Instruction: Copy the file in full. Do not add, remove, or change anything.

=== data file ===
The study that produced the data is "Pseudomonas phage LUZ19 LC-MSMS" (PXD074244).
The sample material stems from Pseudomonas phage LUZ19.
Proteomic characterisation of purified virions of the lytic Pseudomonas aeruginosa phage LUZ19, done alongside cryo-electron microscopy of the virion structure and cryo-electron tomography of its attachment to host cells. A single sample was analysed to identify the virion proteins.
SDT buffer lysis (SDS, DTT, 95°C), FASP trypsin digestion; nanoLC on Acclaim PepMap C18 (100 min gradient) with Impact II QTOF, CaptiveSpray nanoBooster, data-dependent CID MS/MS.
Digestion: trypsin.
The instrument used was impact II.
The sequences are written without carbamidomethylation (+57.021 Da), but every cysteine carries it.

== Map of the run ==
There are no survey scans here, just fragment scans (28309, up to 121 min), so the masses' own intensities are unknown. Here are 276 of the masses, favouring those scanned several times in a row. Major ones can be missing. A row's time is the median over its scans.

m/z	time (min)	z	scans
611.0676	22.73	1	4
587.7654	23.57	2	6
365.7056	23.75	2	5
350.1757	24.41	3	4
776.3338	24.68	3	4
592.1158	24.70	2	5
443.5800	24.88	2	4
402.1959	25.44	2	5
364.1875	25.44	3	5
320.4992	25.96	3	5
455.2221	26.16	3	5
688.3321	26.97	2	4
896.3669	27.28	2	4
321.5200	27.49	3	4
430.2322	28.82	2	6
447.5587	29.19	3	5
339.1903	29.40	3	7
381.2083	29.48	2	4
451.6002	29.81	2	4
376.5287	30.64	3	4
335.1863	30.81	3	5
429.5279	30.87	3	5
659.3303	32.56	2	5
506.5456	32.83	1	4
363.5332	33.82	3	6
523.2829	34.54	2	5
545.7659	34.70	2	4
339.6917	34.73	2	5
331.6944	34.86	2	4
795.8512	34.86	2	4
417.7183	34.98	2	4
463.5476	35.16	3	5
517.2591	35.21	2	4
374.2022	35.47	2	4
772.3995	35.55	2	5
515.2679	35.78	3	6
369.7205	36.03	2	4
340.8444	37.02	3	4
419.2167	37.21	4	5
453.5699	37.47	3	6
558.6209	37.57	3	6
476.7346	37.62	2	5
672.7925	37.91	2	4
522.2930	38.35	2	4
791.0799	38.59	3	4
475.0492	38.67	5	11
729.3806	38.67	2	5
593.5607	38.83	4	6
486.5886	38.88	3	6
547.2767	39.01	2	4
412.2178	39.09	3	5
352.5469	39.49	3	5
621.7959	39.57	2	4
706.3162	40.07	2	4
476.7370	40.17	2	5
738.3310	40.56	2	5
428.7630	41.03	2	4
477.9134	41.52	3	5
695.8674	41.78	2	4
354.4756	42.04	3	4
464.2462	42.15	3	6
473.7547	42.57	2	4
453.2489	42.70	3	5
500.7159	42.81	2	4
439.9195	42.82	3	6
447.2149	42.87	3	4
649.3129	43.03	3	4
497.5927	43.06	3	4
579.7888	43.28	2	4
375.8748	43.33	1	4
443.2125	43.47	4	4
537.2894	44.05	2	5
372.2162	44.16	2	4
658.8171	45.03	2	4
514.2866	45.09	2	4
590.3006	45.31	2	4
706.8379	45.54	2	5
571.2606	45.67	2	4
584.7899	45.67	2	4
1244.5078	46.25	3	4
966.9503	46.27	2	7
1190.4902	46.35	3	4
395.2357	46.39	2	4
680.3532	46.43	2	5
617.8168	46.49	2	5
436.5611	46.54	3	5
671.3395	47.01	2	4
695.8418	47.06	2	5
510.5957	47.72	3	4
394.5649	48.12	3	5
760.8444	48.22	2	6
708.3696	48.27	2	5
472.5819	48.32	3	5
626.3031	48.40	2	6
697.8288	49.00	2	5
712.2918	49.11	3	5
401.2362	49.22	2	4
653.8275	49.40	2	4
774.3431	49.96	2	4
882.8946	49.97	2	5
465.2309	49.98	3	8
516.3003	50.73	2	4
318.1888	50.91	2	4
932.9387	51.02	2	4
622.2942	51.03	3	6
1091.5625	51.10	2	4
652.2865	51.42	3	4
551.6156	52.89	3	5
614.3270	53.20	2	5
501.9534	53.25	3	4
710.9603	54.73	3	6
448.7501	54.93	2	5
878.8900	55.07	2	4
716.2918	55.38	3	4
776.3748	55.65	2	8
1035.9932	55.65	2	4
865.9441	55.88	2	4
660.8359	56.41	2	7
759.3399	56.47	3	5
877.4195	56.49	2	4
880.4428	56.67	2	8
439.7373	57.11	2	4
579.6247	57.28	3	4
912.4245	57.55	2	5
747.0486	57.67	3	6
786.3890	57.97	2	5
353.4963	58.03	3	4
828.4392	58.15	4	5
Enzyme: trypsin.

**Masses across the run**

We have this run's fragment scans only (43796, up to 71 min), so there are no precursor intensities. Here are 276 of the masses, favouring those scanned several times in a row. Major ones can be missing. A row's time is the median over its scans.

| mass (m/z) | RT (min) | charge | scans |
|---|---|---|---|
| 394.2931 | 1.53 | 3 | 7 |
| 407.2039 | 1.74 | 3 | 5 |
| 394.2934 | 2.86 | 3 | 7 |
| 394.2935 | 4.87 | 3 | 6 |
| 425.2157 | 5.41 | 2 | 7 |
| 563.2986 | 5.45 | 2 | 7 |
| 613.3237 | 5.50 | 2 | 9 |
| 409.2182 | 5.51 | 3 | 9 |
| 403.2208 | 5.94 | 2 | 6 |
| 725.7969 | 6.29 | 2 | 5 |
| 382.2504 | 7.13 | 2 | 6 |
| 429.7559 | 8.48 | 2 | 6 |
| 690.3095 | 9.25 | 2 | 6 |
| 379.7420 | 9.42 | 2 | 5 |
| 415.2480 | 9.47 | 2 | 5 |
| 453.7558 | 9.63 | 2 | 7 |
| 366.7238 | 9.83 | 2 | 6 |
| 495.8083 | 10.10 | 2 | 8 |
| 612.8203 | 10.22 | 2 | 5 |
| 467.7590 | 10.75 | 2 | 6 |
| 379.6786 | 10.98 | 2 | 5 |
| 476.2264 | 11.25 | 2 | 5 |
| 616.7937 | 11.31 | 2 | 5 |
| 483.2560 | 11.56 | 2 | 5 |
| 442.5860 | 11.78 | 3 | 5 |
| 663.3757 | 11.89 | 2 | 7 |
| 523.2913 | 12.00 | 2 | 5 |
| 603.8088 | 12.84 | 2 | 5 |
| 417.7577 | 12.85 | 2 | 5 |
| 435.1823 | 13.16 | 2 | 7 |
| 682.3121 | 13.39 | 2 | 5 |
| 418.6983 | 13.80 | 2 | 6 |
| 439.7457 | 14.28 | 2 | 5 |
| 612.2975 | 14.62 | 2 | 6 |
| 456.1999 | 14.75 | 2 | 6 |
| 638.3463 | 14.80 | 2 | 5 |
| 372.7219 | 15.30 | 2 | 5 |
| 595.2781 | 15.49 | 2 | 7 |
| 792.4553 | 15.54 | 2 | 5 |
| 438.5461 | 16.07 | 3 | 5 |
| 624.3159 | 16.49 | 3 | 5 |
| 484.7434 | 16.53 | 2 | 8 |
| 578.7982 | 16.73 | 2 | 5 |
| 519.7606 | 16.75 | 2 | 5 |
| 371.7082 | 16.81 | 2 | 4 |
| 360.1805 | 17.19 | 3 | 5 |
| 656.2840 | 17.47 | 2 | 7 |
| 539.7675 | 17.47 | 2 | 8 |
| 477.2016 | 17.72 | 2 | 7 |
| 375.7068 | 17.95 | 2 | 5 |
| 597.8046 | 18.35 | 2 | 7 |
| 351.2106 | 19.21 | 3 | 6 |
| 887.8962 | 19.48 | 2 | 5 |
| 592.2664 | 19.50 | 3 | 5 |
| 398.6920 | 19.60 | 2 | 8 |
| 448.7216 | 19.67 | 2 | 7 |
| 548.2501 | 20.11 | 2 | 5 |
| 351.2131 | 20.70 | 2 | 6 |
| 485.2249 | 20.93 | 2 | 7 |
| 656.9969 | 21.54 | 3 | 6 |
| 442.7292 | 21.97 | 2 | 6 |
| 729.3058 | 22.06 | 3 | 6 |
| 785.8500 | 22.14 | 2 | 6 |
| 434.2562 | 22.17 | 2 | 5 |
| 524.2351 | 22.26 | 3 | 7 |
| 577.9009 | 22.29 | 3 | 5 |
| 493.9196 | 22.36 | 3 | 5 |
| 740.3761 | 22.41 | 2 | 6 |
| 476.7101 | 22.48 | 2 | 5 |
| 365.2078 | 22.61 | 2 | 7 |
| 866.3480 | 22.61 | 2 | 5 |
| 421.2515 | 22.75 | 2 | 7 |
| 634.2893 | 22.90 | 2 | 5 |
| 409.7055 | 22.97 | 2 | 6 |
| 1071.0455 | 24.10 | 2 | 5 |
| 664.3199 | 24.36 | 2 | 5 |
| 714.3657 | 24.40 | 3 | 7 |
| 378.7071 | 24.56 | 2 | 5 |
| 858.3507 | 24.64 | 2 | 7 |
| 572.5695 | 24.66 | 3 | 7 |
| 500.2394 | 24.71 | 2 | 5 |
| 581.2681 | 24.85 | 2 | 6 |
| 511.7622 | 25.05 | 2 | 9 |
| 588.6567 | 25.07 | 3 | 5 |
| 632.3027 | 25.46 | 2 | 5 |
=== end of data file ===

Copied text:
The study that produced the data is "Pseudomonas phage LUZ19 LC-MSMS" (PXD074244).
The sample material stems from Pseudomonas phage LUZ19.
Proteomic characterisation of purified virions of the lytic Pseudomonas aeruginosa phage LUZ19, done alongside cryo-electron microscopy of the virion structure and cryo-electron tomography of its attachment to host cells. A single sample was analysed to identify the virion proteins.
SDT buffer lysis (SDS, DTT, 95°C), FASP trypsin digestion; nanoLC on Acclaim PepMap C18 (100 min gradient) with Impact II QTOF, CaptiveSpray nanoBooster, data-dependent CID MS/MS.
Digestion: trypsin.
The instrument used was impact II.
The sequences are written without carbamidomethylation (+57.021 Da), but every cysteine carries it.

== Map of the run ==
There are no survey scans here, just fragment scans (28309, up to 121 min), so the masses' own intensities are unknown. Here are 276 of the masses, favouring those scanned several times in a row. Major ones can be missing. A row's time is the median over its scans.

m/z	time (min)	z	scans
611.0676	22.73	1	4
587.7654	23.57	2	6
365.7056	23.75	2	5
350.1757	24.41	3	4
776.3338	24.68	3	4
592.1158	24.70	2	5
443.5800	24.88	2	4
402.1959	25.44	2	5
364.1875	25.44	3	5
320.4992	25.96	3	5
455.2221	26.16	3	5
688.3321	26.97	2	4
896.3669	27.28	2	4
321.5200	27.49	3	4
430.2322	28.82	2	6
447.5587	29.19	3	5
339.1903	29.40	3	7
381.2083	29.48	2	4
451.6002	29.81	2	4
376.5287	30.64	3	4
335.1863	30.81	3	5
429.5279	30.87	3	5
659.3303	32.56	2	5
506.5456	32.83	1	4
363.5332	33.82	3	6
523.2829	34.54	2	5
545.7659	34.70	2	4
339.6917	34.73	2	5
331.6944	34.86	2	4
795.8512	34.86	2	4
417.7183	34.98	2	4
463.5476	35.16	3	5
517.2591	35.21	2	4
374.2022	35.47	2	4
772.3995	35.55	2	5
515.2679	35.78	3	6
369.7205	36.03	2	4
340.8444	37.02	3	4
419.2167	37.21	4	5
453.5699	37.47	3	6
558.6209	37.57	3	6
476.7346	37.62	2	5
672.7925	37.91	2	4
522.2930	38.35	2	4
791.0799	38.59	3	4
475.0492	38.67	5	11
729.3806	38.67	2	5
593.5607	38.83	4	6
486.5886	38.88	3	6
547.2767	39.01	2	4
412.2178	39.09	3	5
352.5469	39.49	3	5
621.7959	39.57	2	4
706.3162	40.07	2	4
476.7370	40.17	2	5
738.3310	40.56	2	5
428.7630	41.03	2	4
477.9134	41.52	3	5
695.8674	41.78	2	4
354.4756	42.04	3	4
464.2462	42.15	3	6
473.7547	42.57	2	4
453.2489	42.70	3	5
500.7159	42.81	2	4
439.9195	42.82	3	6
447.2149	42.87	3	4
649.3129	43.03	3	4
497.5927	43.06	3	4
579.7888	43.28	2	4
375.8748	43.33	1	4
443.2125	43.47	4	4
537.2894	44.05	2	5
372.2162	44.16	2	4
658.8171	45.03	2	4
514.2866	45.09	2	4
590.3006	45.31	2	4
706.8379	45.54	2	5
571.2606	45.67	2	4
584.7899	45.67	2	4
1244.5078	46.25	3	4
966.9503	46.27	2	7
1190.4902	46.35	3	4
395.2357	46.39	2	4
680.3532	46.43	2	5
617.8168	46.49	2	5
436.5611	46.54	3	5
671.3395	47.01	2	4
695.8418	47.06	2	5
510.5957	47.72	3	4
394.5649	48.12	3	5
760.8444	48.22	2	6
708.3696	48.27	2	5
472.5819	48.32	3	5
626.3031	48.40	2	6
697.8288	49.00	2	5
712.2918	49.11	3	5
401.2362	49.22	2	4
653.8275	49.40	2	4
774.3431	49.96	2	4
882.8946	49.97	2	5
465.2309	49.98	3	8
516.3003	50.73	2	4
318.1888	50.91	2	4
932.9387	51.02	2	4
622.2942	51.03	3	6
1091.5625	51.10	2	4
652.2865	51.42	3	4
551.6156	52.89	3	5
614.3270	53.20	2	5
501.9534	53.25	3	4
710.9603	54.73	3	6
448.7501	54.93	2	5
878.8900	55.07	2	4
716.2918	55.38	3	4
776.3748	55.65	2	8
1035.9932	55.65	2	4
865.9441	55.88	2	4
660.8359	56.41	2	7
759.3399	56.47	3	5
877.4195	56.49	2	4
880.4428	56.67	2	8
439.7373	57.11	2	4
579.6247	57.28	3	4
912.4245	57.55	2	5
747.0486	57.67	3	6
786.3890	57.97	2	5
353.4963	58.03	3	4
828.4392	58.15	4	5
Enzyme: trypsin.

**Masses across the run**

We have this run's fragment scans only (43796, up to 71 min), so there are no precursor intensities. Here are 276 of the masses, favouring those scanned several times in a row. Major ones can be missing. A row's time is the median over its scans.

| mass (m/z) | RT (min) | charge | scans |
|---|---|---|---|
| 394.2931 | 1.53 | 3 | 7 |
| 407.2039 | 1.74 | 3 | 5 |
| 394.2934 | 2.86 | 3 | 7 |
| 394.2935 | 4.87 | 3 | 6 |
| 425.2157 | 5.41 | 2 | 7 |
| 563.2986 | 5.45 | 2 | 7 |
| 613.3237 | 5.50 | 2 | 9 |
| 409.2182 | 5.51 | 3 | 9 |
| 403.2208 | 5.94 | 2 | 6 |
| 725.7969 | 6.29 | 2 | 5 |
| 382.2504 | 7.13 | 2 | 6 |
| 429.7559 | 8.48 | 2 | 6 |
| 690.3095 | 9.25 | 2 | 6 |
| 379.7420 | 9.42 | 2 | 5 |
| 415.2480 | 9.47 | 2 | 5 |
| 453.7558 | 9.63 | 2 | 7 |
| 366.7238 | 9.83 | 2 | 6 |
| 495.8083 | 10.10 | 2 | 8 |
| 612.8203 | 10.22 | 2 | 5 |
| 467.7590 | 10.75 | 2 | 6 |
| 379.6786 | 10.98 | 2 | 5 |
| 476.2264 | 11.25 | 2 | 5 |
| 616.7937 | 11.31 | 2 | 5 |
| 483.2560 | 11.56 | 2 | 5 |
| 442.5860 | 11.78 | 3 | 5 |
| 663.3757 | 11.89 | 2 | 7 |
| 523.2913 | 12.00 | 2 | 5 |
| 603.8088 | 12.84 | 2 | 5 |
| 417.7577 | 12.85 | 2 | 5 |
| 435.1823 | 13.16 | 2 | 7 |
| 682.3121 | 13.39 | 2 | 5 |
| 418.6983 | 13.80 | 2 | 6 |
| 439.7457 | 14.28 | 2 | 5 |
| 612.2975 | 14.62 | 2 | 6 |
| 456.1999 | 14.75 | 2 | 6 |
| 638.3463 | 14.80 | 2 | 5 |
| 372.7219 | 15.30 | 2 | 5 |
| 595.2781 | 15.49 | 2 | 7 |
| 792.4553 | 15.54 | 2 | 5 |
| 438.5461 | 16.07 | 3 | 5 |
| 624.3159 | 16.49 | 3 | 5 |
| 484.7434 | 16.53 | 2 | 8 |
| 578.7982 | 16.73 | 2 | 5 |
| 519.7606 | 16.75 | 2 | 5 |
| 371.7082 | 16.81 | 2 | 4 |
| 360.1805 | 17.19 | 3 | 5 |
| 656.2840 | 17.47 | 2 | 7 |
| 539.7675 | 17.47 | 2 | 8 |
| 477.2016 | 17.72 | 2 | 7 |
| 375.7068 | 17.95 | 2 | 5 |
| 597.8046 | 18.35 | 2 | 7 |
| 351.2106 | 19.21 | 3 | 6 |
| 887.8962 | 19.48 | 2 | 5 |
| 592.2664 | 19.50 | 3 | 5 |
| 398.6920 | 19.60 | 2 | 8 |
| 448.7216 | 19.67 | 2 | 7 |
| 548.2501 | 20.11 | 2 | 5 |
| 351.2131 | 20.70 | 2 | 6 |
| 485.2249 | 20.93 | 2 | 7 |
| 656.9969 | 21.54 | 3 | 6 |
| 442.7292 | 21.97 | 2 | 6 |
| 729.3058 | 22.06 | 3 | 6 |
| 785.8500 | 22.14 | 2 | 6 |
| 434.2562 | 22.17 | 2 | 5 |
| 524.2351 | 22.26 | 3 | 7 |
| 577.9009 | 22.29 | 3 | 5 |
| 493.9196 | 22.36 | 3 | 5 |
| 740.3761 | 22.41 | 2 | 6 |
| 476.7101 | 22.48 | 2 | 5 |
| 365.2078 | 22.61 | 2 | 7 |
| 866.3480 | 22.61 | 2 | 5 |
| 421.2515 | 22.75 | 2 | 7 |
| 634.2893 | 22.90 | 2 | 5 |
| 409.7055 | 22.97 | 2 | 6 |
| 1071.0455 | 24.10 | 2 | 5 |
| 664.3199 | 24.36 | 2 | 5 |
| 714.3657 | 24.40 | 3 | 7 |
| 378.7071 | 24.56 | 2 | 5 |
| 858.3507 | 24.64 | 2 | 7 |
| 572.5695 | 24.66 | 3 | 7 |
| 500.2394 | 24.71 | 2 | 5 |
| 581.2681 | 24.85 | 2 | 6 |
| 511.7622 | 25.05 | 2 | 9 |
| 588.6567 | 25.07 | 3 | 5 |
| 632.3027 | 25.46 | 2 | 5 |